Promo Shoots

Kelly Chandler gives the lowdown on how to get promotional photo shoots right for your venue.

Bride standing by the front door in the promo shoot

First up – should you build photo shoots into your planned promotional and marketing activity as a successful wedding venue? Are they really essential? Absolutely!

Whereas inspiration shoots used to be purely for the ultra creative industries, they are now an essential ingredient in building a successful venue business and being able to present, and importantly attract, your target market, whatever and whoever that market is. I see great results time and again with my venue clients who have committed to regular seasonal shoots to showcase their spaces and these clients report being able to attract not only more business, but those couples who are the perfect match for them, making business easier to manage too.

So a question we’re often asked is how do you go about it? What’s the best route if you’re new to this? What’s the investment? Who pays?

What is your desired outcome?

Before running away with a photo shoot project, really consider the purpose of the shoot in detail. Yes it’s about having photos but is this about showcasing certain areas of your venue that you haven’t had photos of before, is it showing the versatility of your spaces set up in different ways, is it about showcasing a higher level of wedding detail than you’ve been able to attract before, or is it about showcasing a certain style or design that just works in your spaces?

Warmwell house

And importantly, what is your desired target market you want to reach with this shoot? It is also vital to know how much you intend to use this shoot – is this something you want to last for a long time to form the basis of your website key pages, brochure and marketing campaigns or is this going to be just one of multiple shoots and serve a certain goal, for example promoting winter weddings?

Be sure that you communicate your goals with your team all the way through as it’s often when team members interpret the brief differently and have different goals and expectations that things don’t work so well.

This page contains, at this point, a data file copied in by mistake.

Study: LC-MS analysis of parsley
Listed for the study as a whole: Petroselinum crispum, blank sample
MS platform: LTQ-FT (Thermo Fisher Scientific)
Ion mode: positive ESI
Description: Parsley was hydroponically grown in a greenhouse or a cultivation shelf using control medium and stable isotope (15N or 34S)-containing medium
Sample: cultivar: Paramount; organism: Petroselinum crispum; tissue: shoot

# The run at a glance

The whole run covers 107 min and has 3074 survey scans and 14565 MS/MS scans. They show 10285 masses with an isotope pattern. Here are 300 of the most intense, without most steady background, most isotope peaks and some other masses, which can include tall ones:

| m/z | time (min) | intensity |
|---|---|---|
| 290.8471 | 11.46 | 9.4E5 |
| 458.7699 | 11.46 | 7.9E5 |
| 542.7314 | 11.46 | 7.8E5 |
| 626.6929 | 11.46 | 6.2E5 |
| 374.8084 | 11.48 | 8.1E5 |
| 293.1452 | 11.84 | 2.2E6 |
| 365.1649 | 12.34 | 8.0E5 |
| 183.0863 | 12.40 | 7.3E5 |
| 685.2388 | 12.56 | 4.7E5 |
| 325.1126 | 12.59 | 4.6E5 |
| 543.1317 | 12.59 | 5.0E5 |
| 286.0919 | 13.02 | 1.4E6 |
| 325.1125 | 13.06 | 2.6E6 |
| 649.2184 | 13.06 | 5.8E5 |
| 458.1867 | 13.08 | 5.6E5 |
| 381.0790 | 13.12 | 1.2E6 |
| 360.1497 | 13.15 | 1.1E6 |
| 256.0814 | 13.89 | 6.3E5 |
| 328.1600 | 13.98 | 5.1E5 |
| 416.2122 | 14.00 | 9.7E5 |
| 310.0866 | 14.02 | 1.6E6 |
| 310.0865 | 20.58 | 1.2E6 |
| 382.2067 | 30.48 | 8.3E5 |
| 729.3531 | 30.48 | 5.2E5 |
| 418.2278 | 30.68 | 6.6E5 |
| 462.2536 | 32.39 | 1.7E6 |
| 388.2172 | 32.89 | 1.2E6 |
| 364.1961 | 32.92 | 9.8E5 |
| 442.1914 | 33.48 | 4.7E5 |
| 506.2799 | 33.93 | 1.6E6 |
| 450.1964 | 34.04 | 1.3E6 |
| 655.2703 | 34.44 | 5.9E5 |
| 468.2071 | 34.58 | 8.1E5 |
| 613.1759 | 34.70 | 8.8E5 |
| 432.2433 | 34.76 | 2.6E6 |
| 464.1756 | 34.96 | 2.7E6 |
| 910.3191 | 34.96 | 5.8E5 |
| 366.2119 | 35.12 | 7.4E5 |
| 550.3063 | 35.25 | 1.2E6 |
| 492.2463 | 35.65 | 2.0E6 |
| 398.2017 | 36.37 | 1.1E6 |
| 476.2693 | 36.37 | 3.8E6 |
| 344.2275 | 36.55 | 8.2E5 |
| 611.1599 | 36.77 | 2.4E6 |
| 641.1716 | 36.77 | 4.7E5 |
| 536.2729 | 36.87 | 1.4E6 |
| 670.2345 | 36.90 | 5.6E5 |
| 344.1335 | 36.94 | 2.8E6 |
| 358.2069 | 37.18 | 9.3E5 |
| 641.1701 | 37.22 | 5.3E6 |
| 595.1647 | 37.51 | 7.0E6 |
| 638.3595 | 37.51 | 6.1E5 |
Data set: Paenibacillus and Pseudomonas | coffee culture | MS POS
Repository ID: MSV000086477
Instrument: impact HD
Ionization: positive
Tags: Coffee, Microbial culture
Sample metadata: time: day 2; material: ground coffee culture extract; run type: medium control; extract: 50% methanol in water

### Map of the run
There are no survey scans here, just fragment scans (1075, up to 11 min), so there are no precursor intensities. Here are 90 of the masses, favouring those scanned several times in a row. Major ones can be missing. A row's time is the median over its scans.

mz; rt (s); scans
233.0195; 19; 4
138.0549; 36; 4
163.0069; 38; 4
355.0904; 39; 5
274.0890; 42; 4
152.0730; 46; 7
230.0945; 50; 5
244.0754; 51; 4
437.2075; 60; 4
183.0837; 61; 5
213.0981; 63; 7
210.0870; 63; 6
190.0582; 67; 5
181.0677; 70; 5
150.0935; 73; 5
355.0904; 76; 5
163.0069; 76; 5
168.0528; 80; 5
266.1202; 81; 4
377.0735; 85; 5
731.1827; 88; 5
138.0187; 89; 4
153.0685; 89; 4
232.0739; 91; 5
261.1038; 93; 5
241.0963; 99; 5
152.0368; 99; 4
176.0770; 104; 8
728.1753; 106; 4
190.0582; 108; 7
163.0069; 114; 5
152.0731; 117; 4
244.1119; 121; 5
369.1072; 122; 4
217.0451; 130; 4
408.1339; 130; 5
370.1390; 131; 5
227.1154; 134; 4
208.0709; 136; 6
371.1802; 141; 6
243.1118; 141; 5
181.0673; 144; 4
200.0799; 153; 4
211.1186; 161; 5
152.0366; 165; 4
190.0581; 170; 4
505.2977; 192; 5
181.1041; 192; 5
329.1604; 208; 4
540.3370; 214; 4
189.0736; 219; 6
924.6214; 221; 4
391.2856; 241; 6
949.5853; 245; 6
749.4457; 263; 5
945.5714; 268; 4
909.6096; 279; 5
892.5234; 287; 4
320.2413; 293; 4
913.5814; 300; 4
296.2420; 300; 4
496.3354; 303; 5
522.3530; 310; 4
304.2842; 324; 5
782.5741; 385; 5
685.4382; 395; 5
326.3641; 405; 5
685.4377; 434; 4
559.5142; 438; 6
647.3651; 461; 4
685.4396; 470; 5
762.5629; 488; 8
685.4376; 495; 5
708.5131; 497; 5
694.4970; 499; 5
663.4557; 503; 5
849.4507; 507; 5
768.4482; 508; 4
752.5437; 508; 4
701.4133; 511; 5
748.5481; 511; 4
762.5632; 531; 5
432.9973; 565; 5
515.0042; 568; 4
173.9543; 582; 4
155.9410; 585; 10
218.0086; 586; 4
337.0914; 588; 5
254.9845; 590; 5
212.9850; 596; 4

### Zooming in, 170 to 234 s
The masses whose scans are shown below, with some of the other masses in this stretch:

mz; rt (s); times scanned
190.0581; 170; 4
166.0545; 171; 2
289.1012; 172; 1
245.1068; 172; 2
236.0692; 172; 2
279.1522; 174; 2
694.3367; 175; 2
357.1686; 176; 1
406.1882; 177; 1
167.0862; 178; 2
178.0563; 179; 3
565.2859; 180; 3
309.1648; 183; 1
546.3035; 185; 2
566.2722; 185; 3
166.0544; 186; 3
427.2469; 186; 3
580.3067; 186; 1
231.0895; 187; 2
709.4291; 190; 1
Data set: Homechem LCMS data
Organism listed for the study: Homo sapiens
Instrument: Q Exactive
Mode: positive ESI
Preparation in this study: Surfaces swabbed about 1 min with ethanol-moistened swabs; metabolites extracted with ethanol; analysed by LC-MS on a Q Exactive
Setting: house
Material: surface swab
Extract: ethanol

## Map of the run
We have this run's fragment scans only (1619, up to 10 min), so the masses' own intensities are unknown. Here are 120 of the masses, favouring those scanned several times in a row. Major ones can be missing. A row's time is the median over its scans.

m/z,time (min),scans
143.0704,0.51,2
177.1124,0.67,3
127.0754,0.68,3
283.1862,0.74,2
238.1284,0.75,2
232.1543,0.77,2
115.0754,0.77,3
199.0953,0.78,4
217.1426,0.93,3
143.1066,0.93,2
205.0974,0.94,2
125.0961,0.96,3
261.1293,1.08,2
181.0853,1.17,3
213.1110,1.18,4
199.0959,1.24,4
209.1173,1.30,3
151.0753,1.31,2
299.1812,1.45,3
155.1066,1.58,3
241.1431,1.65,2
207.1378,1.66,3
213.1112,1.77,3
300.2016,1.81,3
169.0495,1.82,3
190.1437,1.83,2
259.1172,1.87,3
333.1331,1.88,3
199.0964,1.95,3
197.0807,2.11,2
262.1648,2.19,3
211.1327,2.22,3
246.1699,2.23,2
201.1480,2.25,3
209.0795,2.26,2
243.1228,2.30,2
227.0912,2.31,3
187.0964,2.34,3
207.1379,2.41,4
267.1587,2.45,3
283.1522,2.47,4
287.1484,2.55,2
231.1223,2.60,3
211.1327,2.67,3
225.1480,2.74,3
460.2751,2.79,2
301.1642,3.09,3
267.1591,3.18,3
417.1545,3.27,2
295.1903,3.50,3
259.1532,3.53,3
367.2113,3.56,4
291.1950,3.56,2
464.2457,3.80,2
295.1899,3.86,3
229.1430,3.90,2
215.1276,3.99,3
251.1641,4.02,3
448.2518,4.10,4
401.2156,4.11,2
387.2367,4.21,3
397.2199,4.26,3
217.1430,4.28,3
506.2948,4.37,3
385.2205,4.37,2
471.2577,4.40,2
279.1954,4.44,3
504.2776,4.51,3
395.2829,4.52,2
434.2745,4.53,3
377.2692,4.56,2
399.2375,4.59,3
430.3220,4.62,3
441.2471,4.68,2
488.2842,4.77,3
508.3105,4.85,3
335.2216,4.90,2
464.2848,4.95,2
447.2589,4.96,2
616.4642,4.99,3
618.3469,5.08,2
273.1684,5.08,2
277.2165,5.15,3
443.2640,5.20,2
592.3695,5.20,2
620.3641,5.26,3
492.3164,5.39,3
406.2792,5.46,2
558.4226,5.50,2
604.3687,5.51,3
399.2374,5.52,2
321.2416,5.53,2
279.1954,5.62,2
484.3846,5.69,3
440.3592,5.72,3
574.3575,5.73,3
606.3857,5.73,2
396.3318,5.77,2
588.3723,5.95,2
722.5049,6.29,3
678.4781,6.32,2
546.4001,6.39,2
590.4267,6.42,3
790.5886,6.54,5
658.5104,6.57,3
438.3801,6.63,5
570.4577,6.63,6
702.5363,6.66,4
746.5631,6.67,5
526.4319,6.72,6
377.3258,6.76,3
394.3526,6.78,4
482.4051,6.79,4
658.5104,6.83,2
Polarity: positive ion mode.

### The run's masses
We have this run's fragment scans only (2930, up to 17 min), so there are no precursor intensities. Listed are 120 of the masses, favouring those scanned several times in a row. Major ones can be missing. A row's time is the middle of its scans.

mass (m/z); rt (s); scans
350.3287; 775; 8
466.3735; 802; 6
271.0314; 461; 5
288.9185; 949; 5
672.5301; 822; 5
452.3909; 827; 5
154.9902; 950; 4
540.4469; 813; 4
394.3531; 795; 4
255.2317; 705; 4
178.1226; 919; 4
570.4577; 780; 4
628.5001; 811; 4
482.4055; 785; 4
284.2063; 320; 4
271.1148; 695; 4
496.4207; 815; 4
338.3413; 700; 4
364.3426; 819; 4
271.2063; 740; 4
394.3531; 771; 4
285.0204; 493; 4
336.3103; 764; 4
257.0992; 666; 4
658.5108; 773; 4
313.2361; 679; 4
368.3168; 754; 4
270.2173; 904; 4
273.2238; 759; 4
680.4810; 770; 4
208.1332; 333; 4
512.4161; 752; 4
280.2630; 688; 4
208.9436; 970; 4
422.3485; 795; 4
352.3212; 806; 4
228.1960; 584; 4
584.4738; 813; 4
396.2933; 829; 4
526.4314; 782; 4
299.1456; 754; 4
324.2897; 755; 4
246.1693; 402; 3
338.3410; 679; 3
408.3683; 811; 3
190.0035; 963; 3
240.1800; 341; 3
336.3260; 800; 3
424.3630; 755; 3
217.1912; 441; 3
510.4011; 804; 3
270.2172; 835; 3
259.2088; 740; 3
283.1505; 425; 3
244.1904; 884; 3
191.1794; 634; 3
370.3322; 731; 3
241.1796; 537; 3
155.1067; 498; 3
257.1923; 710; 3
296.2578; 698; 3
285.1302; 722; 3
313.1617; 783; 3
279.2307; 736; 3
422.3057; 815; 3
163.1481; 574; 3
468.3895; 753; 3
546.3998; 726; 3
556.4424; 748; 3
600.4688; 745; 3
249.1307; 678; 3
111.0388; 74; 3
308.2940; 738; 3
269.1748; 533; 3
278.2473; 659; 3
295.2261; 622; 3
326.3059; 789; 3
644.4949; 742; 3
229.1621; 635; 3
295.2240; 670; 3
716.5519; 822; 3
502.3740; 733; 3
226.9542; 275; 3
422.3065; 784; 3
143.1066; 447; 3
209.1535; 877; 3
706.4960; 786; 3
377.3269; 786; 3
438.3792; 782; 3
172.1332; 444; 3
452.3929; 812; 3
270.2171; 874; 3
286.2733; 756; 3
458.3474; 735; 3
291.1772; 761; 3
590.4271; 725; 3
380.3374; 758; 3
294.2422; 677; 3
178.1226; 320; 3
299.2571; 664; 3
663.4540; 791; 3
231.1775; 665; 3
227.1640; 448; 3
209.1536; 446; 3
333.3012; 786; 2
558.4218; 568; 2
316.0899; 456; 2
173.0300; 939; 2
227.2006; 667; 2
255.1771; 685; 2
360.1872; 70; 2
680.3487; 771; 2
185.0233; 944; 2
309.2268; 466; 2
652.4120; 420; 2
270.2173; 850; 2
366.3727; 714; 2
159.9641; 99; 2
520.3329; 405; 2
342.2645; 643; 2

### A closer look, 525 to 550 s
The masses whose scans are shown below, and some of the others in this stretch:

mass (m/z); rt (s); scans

How is it organised and paid for?

There are lots of ways of this working and there are a few things to be aware of.

It’s very tempting to take advantage of the requests of bridal designers, florists and cake designers to provide services in return for the shoot as shoot creation is very much part of their marketing mix. This can work well but do be careful of this option depending on your needs. I hear and see a lot of shoots which are beautiful but the focus of the shoot is on the bridal fashion for example not on practical shots of the venue spaces that really showcase what you have, for example, from a banqueting point of view.

Table at the promo wedding shoot with wedding cake on it

This arrangement might work well if you are hosting a lot of shoots but if you are doing this for key images for your venue’s marketing, and because you don’t have certain shots you must have, then you really need to have a dedicated shoot to your brief and overseen in detail by your team; this can sometimes mean therefore being prepared to invest time and budget into it.

Stylists and bloggers

One option is to organise your shoot with the support of a professional stylist or wedding planner; they should have a flair and passion for creating wedding looks and the little white book of suppliers and products to bring it all together. This is a route I’d certainly look at and be open to as the results can be spectacular.

Be prepared to invest some budget however in a good stylist and particularly if media exposure to a large/relevant audience is guaranteed (some stylists are also professional bloggers and influencers so work with venues to style and then feature their shoot).

Some stylists may be looking to portfolio build or attract new markets to their business so may produce a shoot for you on a contra deal but everyone will be looking for some commercial angle – it could be some sort of trade off depending on how they obtain customers and pay their bills. Do have the “payment for time” conversation and be clear on what everyone is going to get out of it.

Pulling your team together

When you are putting your team together, it’s usual that your preferred/recommended supplier team (if you have them already) are invested into the shoot and will usually offer their services at a much reduced/at cost rate or on a complimentary basis (eg. it might be for covering the market rate of the flowers but not the time factor). It will depend on how much exposure the shoot will get, how much credit suppliers will get in the resulting coverage and how much business that supplier gets from your venue already. For general etiquette, if a supplier has given their time and service to be part of a shoot, then they should be mentioned and tagged in all social media every time and on key website pages wherever practical.